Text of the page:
Five years ago, I commented on the dearth of authority on whether a reverse triangular merger constitutes an assignment:
"In a reverse triangular merger, the acquiring company forms a subsidiary that merges with and into the target with the outstanding shares of the target being converted into securities of the acquiring corporation or some other consideration. Does a reverse triangular merger constitute an assignment of a target corporation's contracts? Because the reverse triangular merger is an exceedingly common acquisition technique, one would expect that this question was answered long ago. Surprisingly, however, this isn't the case."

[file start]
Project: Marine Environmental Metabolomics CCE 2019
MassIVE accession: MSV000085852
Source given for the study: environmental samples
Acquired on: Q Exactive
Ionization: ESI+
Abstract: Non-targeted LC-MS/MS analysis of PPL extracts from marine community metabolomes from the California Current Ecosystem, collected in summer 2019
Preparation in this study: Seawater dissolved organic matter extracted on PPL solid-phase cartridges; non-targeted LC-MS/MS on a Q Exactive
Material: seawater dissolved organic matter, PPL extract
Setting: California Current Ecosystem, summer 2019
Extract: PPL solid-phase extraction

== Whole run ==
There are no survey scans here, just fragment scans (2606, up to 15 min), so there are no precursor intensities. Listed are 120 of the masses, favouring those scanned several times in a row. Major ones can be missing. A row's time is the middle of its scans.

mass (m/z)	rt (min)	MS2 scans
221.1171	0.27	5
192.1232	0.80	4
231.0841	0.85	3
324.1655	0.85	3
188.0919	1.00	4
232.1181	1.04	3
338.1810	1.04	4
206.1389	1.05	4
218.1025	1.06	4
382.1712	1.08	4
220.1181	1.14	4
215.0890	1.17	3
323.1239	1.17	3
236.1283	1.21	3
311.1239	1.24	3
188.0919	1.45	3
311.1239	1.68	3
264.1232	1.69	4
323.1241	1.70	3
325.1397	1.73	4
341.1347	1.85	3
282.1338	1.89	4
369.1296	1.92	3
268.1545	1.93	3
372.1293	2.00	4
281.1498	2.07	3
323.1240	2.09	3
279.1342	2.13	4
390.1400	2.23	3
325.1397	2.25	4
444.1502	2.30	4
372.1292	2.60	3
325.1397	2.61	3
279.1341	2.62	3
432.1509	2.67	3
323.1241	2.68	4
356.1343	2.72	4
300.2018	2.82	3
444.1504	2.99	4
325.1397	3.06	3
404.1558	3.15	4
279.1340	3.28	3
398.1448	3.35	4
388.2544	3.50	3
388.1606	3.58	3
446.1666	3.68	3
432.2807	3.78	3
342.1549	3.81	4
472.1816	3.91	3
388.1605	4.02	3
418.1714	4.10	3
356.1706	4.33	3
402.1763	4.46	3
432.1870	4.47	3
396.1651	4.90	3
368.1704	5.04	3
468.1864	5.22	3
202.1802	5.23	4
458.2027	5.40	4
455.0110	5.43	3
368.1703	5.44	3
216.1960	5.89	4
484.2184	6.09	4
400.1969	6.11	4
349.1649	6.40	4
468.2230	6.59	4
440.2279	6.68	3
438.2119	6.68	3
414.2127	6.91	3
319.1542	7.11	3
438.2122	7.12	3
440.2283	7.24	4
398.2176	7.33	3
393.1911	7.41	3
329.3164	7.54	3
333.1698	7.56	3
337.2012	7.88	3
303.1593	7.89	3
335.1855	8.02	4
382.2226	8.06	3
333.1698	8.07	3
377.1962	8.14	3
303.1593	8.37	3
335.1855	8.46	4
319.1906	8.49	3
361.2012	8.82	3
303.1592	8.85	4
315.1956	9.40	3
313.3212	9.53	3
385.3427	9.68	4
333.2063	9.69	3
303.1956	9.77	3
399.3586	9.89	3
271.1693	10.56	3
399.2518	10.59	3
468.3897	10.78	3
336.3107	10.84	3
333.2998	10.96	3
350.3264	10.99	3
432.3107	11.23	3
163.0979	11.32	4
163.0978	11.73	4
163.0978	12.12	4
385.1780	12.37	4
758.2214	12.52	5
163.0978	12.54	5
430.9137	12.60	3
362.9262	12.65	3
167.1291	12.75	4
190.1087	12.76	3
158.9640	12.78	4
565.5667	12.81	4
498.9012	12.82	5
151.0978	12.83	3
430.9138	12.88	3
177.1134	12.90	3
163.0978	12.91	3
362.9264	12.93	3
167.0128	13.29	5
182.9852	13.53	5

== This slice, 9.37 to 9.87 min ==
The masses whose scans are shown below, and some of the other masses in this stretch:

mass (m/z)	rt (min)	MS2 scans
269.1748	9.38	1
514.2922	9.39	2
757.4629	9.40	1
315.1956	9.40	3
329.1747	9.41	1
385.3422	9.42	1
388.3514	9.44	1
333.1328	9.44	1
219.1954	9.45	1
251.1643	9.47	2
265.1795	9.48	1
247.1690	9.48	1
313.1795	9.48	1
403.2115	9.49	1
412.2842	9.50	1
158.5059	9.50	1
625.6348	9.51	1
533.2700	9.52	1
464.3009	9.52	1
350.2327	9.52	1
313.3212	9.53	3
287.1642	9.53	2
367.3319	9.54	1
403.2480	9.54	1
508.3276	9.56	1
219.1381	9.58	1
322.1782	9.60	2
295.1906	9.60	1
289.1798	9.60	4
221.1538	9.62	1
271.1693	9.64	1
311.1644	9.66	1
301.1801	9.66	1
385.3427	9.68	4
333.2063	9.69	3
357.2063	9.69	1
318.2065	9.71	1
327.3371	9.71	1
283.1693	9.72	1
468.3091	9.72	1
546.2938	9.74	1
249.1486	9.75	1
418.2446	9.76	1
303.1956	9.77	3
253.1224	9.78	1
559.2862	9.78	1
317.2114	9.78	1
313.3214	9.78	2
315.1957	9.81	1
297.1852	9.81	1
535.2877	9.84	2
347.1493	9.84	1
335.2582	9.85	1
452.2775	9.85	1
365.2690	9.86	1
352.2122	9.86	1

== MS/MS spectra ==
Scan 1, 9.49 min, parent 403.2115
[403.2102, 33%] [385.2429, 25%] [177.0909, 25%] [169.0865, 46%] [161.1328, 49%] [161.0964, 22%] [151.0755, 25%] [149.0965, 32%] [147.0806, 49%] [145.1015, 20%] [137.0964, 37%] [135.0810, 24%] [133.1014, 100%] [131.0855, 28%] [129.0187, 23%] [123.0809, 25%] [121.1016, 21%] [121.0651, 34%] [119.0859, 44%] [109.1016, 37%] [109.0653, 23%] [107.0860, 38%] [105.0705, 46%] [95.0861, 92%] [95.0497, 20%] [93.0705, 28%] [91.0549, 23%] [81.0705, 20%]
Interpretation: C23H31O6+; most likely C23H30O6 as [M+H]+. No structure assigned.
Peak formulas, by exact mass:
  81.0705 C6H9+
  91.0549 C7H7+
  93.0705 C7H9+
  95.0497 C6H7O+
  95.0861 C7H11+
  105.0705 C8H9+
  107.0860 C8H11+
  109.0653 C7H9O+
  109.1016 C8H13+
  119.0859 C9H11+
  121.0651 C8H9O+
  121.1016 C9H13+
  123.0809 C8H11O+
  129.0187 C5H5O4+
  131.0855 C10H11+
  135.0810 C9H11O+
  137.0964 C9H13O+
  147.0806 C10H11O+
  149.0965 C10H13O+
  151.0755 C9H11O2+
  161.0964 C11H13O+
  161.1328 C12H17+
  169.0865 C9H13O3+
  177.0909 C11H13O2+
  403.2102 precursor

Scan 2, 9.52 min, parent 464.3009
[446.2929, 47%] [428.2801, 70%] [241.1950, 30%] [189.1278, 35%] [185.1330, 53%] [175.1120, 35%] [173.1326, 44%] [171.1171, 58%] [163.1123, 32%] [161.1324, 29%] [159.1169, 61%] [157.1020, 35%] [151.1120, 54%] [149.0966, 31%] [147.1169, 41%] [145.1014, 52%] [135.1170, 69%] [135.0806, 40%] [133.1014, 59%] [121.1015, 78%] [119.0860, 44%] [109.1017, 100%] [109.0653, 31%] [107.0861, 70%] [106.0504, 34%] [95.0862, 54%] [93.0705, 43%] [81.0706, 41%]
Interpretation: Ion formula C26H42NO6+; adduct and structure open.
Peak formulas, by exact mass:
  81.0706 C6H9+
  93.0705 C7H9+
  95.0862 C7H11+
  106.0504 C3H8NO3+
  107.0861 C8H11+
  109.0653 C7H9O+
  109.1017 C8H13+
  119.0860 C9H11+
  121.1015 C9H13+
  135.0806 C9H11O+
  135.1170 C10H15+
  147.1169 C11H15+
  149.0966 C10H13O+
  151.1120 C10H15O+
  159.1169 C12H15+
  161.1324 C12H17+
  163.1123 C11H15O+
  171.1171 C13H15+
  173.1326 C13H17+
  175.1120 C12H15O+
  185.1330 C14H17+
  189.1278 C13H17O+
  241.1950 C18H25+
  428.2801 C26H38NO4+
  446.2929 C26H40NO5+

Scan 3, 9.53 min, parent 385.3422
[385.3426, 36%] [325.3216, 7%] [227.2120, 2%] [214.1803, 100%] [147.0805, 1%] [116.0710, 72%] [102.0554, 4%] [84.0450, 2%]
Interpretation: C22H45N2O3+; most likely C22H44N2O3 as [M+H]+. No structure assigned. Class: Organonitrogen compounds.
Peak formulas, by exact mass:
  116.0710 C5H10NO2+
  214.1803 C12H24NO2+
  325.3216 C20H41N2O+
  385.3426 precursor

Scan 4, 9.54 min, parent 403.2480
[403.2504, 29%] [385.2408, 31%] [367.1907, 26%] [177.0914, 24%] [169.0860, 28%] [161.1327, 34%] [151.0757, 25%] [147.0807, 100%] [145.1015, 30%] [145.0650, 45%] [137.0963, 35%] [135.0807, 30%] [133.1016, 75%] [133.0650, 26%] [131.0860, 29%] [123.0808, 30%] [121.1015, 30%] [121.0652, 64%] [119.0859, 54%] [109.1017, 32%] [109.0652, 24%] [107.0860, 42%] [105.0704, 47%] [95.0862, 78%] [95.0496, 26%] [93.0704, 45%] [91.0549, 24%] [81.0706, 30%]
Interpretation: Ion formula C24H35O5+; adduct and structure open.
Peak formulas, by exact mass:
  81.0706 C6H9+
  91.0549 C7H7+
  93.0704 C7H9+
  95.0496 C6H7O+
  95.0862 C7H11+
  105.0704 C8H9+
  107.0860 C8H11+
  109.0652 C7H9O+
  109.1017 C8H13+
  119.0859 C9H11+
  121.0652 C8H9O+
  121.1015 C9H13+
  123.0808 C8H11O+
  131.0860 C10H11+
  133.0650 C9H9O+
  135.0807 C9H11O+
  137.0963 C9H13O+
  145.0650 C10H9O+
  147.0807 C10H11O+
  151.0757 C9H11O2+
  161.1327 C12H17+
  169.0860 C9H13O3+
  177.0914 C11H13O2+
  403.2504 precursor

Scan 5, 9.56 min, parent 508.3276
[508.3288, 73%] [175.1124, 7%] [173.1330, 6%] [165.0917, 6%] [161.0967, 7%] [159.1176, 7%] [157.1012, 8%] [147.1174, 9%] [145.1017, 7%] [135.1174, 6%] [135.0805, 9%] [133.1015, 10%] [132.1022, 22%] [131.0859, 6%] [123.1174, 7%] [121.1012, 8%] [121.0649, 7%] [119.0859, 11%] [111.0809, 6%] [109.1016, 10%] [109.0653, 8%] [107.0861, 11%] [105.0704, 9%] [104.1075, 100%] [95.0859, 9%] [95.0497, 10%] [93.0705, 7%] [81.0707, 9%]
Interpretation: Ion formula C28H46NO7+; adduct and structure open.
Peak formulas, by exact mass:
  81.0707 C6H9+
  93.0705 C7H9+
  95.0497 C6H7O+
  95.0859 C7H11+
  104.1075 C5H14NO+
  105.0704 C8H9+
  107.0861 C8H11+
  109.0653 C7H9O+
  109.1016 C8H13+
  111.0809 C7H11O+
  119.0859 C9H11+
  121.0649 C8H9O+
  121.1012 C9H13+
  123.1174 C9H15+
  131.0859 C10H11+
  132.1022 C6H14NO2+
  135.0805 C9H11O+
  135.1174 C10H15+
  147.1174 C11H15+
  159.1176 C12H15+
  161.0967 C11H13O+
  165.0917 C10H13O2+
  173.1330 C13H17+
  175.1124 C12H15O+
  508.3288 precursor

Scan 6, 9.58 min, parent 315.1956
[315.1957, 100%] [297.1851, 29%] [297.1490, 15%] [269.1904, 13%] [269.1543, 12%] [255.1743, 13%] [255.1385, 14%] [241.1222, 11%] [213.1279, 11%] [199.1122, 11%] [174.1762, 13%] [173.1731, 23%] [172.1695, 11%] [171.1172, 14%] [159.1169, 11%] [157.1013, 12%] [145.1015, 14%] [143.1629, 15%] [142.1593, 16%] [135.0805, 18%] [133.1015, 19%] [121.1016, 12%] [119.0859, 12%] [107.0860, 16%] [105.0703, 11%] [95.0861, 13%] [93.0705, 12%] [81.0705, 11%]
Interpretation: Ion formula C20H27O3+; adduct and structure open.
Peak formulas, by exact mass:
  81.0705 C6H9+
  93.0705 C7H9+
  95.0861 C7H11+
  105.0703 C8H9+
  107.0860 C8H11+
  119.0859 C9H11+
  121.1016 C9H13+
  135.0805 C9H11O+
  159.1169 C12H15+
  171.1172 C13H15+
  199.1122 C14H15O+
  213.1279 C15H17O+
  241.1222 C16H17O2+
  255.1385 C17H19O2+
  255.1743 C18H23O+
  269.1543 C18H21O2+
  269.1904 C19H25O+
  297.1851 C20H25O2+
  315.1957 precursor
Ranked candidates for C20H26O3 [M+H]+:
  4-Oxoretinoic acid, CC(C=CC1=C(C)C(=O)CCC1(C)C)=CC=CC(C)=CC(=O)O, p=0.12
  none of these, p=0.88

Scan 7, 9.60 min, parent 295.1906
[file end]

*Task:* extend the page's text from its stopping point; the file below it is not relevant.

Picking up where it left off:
Now, a Court of Appeal has addressed the question in North Valley Mall, LLC v. Longs Drug Stores California, LLC. The case involved an agreement capping common area maintenance (CAM) fees for a mall except in the event of a sale or lease of the subject property. When the property owner became a subsidiary of another company as a result of a reverse triangular, the mall owner argued that the cap on CAM fees had been eliminated pursuant to the exception for sales or leases of the property. The Court of Appeal held that when the form of reorganization was not chosen to disadvantage creditors or shareholders, it will not ignore the form of reorganization chosen by the corporation. Without using the phrase, the opinion rejects the notion that a merger is a de facto sale of assets. See Why Is There No "De Facto Asset Sale" Doctrine?